Most headlines about the new wearable prototype from Chinese internet search giant Baidu have likened it to Google Glass. But it isn't exactly eyewear; it has no screen and it's not envisioned as something to wear all around town.
The BaiduEye is a headband equipped with a camera, an earphone, a microphone and a connection to a smartphone app. It will get its first big tryout later this year at Chinese luxury retailer Intime, where consumers will be encouraged to slip the devices on to track what they're browsing, get extra product information and connect the online and offline worlds. Baidu sees its Eye as a b-to-b product for now; besides shops, museums are another possible venue for use.
Researchers are still tinkering with the BaiduEye in the company's Institute of Deep Learning in Beijing, which looks like a typical office maze of cubicles, though with more creative clutter. (Baidu also has an R&D lab in Silicon Valley, and its chief scientist is Andrew Ng, a former top researcher at Stanford and Google.)
"We wanted to create a new category of wearable, totally different than smart glasses," said Jiawei Gu, research lead at the Institute of Deep Learning. "Instead of looking at a screen, which can be awkward, you're looking at the object you're targeting," and information comes through the earphone and your smartphone. Other selling points: It doesn't guzzle battery, and people can wear it with glasses.
"Identify this bag"
Mr. Gu slipped the band around the back of his head, picked up a quilted red patent leather Dior purse and asked the wearable to identify it. On his smartphone, information popped up about the handbag and similar purses.
Baidu has focused heavily on visual search. Today, someone using Baidu on a smartphone can scan objects in the real world and watch them appear for sale on their smartphone. Baidu Director of International Communications Kaiser Kuo demonstrated by scanning a colleague's striped shirt, prompting a cascade of similar T-shirts for sale on his phone screen.
The BaiduEye builds on that technology to link what consumers are looking at in brick-and-mortar stores with data in their smartphones, such as what they've searched for before, to get fuller information about them. (The smartphone app would ask shoppers for permission to do that.) Once they've left the store, they could be targeted with mobile ads for products they saw on shop shelves.
The Eye also has uses for sales staff – they could use it to discreetly identify VIP shoppers, for example. Retailers could use its data to improve store layout and the shopping experience.
Offline-to-online and vice versa
Alibaba has dominated news about Chinese e-commerce for months in the buildup to its initial public offering. Baidu is in the camp squaring off against Alibaba for a piece of the prize, and it's betting heavily on offline-to-online technologies, and vice-versa.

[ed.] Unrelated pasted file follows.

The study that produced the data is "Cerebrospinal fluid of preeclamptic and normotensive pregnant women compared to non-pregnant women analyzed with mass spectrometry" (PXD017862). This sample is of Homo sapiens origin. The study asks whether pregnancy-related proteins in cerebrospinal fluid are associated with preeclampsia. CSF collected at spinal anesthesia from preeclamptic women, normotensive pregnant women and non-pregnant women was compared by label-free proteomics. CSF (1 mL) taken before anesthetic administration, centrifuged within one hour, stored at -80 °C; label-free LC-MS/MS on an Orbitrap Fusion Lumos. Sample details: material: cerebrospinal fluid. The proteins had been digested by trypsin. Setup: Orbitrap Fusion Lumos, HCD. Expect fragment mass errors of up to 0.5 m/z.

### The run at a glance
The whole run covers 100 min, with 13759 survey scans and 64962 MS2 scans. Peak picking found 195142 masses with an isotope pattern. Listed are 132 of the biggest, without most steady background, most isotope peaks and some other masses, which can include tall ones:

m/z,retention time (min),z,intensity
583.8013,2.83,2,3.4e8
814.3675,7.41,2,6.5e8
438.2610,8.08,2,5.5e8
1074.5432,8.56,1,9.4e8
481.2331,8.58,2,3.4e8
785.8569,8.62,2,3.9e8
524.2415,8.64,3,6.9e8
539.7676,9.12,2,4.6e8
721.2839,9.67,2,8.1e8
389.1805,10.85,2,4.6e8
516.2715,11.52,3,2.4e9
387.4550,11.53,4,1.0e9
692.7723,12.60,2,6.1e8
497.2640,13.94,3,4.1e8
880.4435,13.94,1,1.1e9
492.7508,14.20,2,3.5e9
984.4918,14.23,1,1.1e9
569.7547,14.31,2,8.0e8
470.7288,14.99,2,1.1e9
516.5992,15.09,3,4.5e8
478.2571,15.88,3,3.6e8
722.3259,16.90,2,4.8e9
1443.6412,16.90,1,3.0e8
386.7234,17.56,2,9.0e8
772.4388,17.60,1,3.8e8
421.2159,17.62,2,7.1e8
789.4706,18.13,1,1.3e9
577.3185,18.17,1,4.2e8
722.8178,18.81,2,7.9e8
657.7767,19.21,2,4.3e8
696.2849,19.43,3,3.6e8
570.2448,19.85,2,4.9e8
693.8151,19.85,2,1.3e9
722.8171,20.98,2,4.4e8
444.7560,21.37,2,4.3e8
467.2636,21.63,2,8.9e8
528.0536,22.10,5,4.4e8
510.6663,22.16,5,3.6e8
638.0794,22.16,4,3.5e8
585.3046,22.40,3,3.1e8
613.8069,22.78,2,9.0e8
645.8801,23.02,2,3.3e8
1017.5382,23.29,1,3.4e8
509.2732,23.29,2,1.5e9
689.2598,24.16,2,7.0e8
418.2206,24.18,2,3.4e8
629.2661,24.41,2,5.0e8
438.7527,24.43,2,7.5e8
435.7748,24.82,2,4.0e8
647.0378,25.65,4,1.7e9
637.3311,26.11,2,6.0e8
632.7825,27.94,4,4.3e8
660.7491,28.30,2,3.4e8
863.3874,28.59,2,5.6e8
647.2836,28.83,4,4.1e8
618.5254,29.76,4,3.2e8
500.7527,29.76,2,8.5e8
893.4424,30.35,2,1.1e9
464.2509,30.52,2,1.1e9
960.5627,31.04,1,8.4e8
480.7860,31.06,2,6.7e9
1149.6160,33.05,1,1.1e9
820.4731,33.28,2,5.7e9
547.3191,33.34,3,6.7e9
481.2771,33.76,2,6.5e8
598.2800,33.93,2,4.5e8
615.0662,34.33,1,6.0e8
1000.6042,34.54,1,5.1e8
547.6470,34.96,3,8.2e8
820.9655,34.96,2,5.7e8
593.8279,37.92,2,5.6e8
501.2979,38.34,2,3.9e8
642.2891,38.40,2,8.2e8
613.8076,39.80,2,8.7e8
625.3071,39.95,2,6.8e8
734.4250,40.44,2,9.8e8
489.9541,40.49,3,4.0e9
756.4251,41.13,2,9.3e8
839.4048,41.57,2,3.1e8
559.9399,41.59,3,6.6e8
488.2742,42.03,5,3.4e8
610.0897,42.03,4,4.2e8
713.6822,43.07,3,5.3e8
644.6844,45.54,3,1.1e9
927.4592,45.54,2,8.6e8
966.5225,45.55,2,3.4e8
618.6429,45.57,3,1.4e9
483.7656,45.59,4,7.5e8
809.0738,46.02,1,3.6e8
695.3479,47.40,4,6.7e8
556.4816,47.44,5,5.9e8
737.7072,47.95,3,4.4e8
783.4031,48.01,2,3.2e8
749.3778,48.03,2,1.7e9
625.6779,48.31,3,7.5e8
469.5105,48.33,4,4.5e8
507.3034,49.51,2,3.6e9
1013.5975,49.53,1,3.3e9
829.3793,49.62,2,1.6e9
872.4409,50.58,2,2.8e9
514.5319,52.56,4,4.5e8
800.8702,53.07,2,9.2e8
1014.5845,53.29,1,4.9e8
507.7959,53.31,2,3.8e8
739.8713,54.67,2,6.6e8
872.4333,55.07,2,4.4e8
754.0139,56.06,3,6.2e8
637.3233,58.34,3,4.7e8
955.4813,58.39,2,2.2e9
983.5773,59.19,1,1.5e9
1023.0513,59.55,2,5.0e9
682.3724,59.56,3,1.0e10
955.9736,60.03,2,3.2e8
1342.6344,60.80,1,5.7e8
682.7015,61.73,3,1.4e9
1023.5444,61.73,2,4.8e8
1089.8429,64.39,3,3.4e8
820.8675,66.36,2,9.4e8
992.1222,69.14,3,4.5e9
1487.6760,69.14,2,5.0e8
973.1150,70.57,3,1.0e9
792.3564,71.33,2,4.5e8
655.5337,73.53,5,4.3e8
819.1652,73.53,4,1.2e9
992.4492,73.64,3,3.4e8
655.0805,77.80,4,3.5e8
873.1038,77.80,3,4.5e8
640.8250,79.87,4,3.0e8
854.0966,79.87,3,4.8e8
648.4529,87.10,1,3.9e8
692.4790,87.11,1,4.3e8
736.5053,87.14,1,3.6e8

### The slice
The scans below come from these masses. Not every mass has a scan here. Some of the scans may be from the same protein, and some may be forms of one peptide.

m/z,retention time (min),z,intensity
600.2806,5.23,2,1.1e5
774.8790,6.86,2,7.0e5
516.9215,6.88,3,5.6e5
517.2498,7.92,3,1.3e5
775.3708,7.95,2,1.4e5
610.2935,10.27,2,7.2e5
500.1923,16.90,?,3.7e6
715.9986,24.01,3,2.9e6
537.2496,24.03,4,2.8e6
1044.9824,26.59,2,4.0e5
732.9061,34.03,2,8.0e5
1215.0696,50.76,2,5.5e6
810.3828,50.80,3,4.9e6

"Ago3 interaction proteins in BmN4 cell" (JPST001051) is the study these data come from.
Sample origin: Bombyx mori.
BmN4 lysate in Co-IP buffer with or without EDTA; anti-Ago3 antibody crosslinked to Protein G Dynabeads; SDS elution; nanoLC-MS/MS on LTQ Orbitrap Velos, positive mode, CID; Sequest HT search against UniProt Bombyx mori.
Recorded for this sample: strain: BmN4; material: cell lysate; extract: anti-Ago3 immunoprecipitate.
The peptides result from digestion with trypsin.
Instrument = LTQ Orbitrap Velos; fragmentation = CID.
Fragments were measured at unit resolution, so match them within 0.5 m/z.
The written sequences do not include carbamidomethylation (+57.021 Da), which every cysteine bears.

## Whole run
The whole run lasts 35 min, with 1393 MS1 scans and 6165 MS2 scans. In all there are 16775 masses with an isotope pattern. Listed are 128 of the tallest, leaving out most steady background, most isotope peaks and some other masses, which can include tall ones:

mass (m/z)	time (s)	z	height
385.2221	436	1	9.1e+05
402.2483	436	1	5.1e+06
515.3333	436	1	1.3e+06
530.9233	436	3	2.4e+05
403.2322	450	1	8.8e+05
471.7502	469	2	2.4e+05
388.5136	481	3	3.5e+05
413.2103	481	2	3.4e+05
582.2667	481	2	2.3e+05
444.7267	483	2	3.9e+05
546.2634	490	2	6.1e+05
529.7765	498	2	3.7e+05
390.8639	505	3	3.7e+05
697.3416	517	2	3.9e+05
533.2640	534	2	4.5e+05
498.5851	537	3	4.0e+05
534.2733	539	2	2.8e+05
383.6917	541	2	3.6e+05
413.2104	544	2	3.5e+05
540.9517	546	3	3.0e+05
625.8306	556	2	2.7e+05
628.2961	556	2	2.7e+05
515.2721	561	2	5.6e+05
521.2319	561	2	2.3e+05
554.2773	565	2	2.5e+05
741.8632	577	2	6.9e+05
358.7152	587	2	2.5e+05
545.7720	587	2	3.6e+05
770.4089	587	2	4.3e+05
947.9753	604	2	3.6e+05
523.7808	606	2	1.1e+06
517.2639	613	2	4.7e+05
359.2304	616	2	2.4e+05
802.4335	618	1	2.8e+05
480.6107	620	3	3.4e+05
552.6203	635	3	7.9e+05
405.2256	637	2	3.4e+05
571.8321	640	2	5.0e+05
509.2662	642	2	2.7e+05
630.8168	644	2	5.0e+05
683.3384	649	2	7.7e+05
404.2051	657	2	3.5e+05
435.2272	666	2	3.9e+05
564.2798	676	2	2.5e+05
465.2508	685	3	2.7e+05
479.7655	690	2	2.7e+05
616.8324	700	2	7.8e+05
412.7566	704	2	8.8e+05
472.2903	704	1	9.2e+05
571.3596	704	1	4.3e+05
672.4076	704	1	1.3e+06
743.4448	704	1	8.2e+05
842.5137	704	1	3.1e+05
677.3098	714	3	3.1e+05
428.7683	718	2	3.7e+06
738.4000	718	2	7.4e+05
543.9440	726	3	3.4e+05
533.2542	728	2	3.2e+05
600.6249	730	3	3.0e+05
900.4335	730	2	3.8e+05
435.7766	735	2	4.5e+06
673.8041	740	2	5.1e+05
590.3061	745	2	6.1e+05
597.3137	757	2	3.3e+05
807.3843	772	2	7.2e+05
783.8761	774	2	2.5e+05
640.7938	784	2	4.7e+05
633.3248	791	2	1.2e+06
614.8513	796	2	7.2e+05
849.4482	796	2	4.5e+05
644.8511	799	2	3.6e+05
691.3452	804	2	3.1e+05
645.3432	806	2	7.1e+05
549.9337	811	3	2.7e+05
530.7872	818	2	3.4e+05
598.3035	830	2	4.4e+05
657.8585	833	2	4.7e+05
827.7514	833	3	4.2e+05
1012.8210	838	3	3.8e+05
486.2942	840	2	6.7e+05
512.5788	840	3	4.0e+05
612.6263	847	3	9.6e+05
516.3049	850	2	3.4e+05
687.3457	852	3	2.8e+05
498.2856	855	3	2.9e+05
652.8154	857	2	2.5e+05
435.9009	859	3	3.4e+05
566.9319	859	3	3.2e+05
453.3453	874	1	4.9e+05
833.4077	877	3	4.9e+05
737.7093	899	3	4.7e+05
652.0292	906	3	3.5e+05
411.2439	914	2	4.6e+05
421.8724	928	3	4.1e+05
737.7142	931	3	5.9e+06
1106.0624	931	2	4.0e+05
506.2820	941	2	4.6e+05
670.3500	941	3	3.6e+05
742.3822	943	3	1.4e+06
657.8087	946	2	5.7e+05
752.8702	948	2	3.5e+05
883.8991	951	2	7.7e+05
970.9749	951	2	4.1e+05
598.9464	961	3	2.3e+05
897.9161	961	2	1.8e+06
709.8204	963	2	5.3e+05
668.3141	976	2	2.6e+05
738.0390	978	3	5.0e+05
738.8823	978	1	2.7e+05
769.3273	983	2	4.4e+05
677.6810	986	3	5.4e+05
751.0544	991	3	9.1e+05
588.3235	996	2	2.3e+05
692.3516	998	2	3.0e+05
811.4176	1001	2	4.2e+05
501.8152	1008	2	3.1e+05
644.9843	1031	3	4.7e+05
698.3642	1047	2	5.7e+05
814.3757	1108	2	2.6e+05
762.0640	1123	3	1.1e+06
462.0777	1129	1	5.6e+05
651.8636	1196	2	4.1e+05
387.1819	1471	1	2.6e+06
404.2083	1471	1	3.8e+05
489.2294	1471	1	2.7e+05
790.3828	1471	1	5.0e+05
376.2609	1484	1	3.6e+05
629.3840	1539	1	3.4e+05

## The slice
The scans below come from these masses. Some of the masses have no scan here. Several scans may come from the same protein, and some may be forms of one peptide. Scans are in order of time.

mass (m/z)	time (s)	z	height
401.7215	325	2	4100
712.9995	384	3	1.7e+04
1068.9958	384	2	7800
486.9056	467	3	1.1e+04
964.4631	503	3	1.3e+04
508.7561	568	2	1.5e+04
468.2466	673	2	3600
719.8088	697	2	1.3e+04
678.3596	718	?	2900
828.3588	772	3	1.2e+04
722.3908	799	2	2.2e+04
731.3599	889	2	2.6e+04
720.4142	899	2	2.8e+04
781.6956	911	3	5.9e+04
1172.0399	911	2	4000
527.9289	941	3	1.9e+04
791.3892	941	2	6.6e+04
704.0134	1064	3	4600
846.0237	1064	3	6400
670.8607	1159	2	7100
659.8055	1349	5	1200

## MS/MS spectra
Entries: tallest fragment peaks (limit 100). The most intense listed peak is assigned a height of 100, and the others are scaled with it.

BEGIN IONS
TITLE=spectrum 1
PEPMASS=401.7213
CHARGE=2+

Baidu has just partnered with internet giant Tencent and Dalian Wanda Group, a property developer that owns malls, hotels and cinemas, in a $813 million shopping venture. Baidu also invested $10 million in a Finnish company, IndoorAtlas, that makes software to help retailers see how shoppers are navigating their stores.
Online-to-offline commerce is particularly hot in China, since smartphones are such a big part of the culture (the city of Chongqing just set up a special sidewalk lane for all the smartphone addicts, to prevent accidents.)
According to a study this year by Publicis' DigitasLBi, 76% of Chinese smartphone users had bought something on mobile in the last three months; for the U.S., U.K., Germany and Singapore the figure was 35%.
Along with the BaiduEye, the tech giant also unveiled a prototype for a pair of smart chopsticks at a conference this month. In a country roiled by scandals over food safety, the chopsticks (which started out as a joke) could help diners gauge how safe their food is.
The chopsticks "show the growing sophistication of Chinese brand-building," said JWT Shanghai Chief Digital Officer Eugene Chew. "For the PR alone, it was worth it."
Baidu's products, along with upstart smartphone maker Xiaomi's $13 fitness band, are exciting from a Chinese R&D perspective, he said. The BaiduEye could replace audio guides at a museum and be useful at trade shows, helping people catalogue what they're interested in and contact suppliers, Mr. Chew said.
Beyond that, since there's already a trend toward visual and voice-based search, he wonders if hands-free convenience is a big selling point: "I think a lot of people would rather not wear the dorky headphones but just use their phone camera instead."